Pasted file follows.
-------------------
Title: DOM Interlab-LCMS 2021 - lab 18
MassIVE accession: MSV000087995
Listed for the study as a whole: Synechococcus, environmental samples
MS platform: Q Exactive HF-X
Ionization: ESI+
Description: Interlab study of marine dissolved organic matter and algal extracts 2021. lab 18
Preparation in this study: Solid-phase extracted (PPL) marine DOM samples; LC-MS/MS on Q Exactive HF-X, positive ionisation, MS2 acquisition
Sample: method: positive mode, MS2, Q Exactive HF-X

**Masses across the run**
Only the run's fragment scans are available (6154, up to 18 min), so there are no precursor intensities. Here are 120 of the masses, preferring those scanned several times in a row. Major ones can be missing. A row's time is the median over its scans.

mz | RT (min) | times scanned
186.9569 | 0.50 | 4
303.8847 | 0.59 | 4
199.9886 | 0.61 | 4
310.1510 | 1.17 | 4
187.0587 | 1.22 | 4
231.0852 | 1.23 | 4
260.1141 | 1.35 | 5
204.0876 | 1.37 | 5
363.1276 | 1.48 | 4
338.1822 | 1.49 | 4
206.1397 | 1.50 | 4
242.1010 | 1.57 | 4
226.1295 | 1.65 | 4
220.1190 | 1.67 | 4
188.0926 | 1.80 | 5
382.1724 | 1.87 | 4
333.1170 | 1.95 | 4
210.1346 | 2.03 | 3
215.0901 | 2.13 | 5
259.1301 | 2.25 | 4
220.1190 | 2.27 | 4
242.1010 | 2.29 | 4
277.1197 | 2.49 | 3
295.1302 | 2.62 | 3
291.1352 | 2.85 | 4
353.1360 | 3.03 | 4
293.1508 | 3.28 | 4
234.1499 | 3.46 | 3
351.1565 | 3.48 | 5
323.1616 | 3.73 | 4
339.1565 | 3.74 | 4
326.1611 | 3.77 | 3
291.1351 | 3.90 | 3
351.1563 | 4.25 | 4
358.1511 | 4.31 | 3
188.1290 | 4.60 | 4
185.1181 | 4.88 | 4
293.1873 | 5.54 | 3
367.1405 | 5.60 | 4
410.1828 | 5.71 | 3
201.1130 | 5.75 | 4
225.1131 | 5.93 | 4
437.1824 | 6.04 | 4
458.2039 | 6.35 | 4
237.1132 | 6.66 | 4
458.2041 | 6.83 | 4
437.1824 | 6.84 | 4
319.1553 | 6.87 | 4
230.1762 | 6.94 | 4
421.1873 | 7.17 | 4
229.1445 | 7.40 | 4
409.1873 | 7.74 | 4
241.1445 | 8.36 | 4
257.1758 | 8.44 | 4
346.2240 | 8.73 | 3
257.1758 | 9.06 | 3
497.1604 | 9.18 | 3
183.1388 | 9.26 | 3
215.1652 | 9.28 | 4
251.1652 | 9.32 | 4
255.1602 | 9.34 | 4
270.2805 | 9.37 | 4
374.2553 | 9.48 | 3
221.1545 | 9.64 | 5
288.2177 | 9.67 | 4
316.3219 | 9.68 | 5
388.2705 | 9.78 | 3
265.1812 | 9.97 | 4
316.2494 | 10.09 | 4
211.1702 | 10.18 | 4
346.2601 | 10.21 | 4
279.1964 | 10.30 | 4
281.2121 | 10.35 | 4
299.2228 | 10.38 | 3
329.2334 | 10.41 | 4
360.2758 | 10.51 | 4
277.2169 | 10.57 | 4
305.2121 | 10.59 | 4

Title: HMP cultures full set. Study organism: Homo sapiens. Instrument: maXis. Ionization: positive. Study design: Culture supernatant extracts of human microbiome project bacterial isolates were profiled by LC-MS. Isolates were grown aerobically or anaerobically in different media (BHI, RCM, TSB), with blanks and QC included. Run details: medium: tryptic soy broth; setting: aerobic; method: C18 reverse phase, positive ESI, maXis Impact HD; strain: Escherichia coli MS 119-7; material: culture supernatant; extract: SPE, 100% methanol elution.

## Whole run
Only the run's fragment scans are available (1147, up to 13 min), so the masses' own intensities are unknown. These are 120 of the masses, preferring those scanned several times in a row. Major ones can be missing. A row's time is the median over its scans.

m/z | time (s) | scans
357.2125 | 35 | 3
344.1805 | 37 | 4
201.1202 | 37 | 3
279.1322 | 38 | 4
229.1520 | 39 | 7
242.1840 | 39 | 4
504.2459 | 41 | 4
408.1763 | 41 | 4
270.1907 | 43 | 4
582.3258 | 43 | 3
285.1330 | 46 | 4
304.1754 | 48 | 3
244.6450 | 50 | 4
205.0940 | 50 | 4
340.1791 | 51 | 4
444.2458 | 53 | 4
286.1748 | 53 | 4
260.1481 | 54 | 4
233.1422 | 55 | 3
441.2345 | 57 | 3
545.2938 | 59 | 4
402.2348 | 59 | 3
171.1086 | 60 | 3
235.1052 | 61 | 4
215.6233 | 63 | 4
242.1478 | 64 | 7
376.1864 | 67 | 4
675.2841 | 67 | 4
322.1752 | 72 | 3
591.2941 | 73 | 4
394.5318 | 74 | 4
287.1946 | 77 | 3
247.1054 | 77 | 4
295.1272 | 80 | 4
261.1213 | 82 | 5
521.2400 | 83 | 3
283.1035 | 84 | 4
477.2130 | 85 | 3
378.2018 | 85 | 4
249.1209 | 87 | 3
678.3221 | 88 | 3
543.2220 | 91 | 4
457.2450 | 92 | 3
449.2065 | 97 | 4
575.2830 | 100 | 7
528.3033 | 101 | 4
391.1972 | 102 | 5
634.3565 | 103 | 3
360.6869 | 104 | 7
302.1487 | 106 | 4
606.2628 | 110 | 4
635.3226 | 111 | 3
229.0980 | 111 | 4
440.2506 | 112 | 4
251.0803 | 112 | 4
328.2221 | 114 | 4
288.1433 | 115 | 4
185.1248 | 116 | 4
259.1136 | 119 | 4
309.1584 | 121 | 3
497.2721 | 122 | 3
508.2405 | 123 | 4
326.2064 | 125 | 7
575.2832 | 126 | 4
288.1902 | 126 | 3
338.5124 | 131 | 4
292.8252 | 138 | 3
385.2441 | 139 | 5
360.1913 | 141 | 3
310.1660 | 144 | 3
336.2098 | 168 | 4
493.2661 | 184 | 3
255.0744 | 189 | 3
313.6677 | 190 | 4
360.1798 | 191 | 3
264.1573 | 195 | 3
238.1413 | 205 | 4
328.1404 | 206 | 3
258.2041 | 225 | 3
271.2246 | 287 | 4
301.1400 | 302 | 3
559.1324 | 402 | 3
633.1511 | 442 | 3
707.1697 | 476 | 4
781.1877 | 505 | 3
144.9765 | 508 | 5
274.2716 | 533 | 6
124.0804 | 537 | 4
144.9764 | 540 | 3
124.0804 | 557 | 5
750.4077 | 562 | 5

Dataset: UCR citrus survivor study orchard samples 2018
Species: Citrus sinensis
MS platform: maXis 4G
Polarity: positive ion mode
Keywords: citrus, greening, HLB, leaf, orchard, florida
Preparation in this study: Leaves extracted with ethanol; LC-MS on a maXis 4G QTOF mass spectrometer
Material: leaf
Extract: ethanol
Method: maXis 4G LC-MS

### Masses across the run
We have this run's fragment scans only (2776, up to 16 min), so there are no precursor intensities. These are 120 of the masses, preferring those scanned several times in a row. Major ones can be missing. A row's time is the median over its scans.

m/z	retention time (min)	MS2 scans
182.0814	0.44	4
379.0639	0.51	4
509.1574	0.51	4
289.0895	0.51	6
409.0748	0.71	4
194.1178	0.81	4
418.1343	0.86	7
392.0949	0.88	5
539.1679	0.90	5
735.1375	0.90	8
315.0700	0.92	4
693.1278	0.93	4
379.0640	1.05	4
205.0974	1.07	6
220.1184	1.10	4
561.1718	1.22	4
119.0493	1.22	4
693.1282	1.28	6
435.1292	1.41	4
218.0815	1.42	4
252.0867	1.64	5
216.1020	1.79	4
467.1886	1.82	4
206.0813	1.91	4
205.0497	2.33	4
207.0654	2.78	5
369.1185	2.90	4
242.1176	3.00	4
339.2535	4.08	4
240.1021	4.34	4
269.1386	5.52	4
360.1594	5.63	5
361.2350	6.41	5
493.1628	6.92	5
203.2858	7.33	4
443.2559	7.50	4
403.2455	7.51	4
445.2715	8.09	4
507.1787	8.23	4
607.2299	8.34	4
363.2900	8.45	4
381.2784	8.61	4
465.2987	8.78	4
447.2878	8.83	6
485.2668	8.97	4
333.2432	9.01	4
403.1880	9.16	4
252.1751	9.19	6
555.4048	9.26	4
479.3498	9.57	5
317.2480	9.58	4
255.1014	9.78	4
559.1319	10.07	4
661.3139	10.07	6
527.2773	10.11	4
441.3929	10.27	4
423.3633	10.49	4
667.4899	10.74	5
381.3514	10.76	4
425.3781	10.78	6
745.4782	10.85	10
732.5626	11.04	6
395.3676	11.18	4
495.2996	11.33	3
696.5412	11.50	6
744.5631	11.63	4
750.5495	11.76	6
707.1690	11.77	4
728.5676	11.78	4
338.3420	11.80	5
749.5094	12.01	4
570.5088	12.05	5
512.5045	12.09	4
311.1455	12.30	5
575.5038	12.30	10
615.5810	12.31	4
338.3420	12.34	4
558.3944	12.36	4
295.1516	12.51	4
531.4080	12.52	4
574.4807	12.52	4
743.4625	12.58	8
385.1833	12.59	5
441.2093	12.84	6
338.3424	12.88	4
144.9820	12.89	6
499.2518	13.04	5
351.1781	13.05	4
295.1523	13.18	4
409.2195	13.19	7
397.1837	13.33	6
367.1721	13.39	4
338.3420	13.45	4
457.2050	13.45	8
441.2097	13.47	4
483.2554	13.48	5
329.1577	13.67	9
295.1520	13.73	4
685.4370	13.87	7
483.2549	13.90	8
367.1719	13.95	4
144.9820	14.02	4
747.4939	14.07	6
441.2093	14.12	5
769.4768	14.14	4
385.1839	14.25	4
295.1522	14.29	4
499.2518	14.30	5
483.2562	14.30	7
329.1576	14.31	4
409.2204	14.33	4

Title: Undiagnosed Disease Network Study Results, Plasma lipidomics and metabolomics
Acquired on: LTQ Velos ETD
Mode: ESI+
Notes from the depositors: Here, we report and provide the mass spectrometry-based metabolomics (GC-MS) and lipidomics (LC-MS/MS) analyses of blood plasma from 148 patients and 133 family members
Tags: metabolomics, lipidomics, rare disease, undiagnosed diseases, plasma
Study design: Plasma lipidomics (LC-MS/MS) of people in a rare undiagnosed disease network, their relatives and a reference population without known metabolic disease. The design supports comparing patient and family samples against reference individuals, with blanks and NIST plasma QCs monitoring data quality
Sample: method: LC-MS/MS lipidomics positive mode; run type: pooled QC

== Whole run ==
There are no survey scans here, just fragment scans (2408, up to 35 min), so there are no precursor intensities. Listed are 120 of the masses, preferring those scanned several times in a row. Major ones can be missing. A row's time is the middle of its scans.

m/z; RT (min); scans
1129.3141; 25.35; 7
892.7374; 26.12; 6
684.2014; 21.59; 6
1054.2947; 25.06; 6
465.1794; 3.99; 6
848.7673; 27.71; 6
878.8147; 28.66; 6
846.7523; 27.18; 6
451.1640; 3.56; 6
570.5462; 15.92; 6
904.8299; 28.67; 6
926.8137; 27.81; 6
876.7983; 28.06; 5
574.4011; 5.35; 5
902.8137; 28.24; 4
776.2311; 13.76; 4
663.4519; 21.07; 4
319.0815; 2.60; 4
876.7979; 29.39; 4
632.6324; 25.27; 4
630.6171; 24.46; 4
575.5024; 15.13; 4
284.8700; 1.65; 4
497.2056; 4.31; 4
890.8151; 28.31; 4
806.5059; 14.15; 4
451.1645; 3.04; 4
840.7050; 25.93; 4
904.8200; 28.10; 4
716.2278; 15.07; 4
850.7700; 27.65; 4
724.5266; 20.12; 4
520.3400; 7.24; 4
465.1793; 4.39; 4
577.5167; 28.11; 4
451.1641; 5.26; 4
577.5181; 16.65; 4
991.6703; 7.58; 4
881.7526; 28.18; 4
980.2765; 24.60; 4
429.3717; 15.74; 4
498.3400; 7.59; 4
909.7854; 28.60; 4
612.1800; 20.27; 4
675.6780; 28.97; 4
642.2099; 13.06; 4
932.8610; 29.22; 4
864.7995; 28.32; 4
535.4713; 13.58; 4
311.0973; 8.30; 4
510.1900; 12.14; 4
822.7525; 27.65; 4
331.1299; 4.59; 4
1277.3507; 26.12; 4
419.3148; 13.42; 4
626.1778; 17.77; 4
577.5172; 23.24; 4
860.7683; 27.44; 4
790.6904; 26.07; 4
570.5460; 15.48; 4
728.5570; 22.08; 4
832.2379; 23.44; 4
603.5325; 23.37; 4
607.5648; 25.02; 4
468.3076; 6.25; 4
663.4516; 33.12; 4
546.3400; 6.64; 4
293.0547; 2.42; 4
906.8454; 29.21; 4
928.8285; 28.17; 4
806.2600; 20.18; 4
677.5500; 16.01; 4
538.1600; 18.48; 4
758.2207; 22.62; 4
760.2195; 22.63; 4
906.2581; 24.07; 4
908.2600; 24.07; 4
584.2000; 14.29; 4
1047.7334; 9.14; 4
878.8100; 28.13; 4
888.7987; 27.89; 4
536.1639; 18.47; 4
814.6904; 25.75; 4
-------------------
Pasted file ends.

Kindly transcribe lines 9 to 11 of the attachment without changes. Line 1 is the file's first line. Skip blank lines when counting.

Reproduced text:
**Masses across the run**
Only the run's fragment scans are available (6154, up to 18 min), so there are no precursor intensities. Here are 120 of the masses, preferring those scanned several times in a row. Major ones can be missing. A row's time is the median over its scans.

mz | RT (min) | times scanned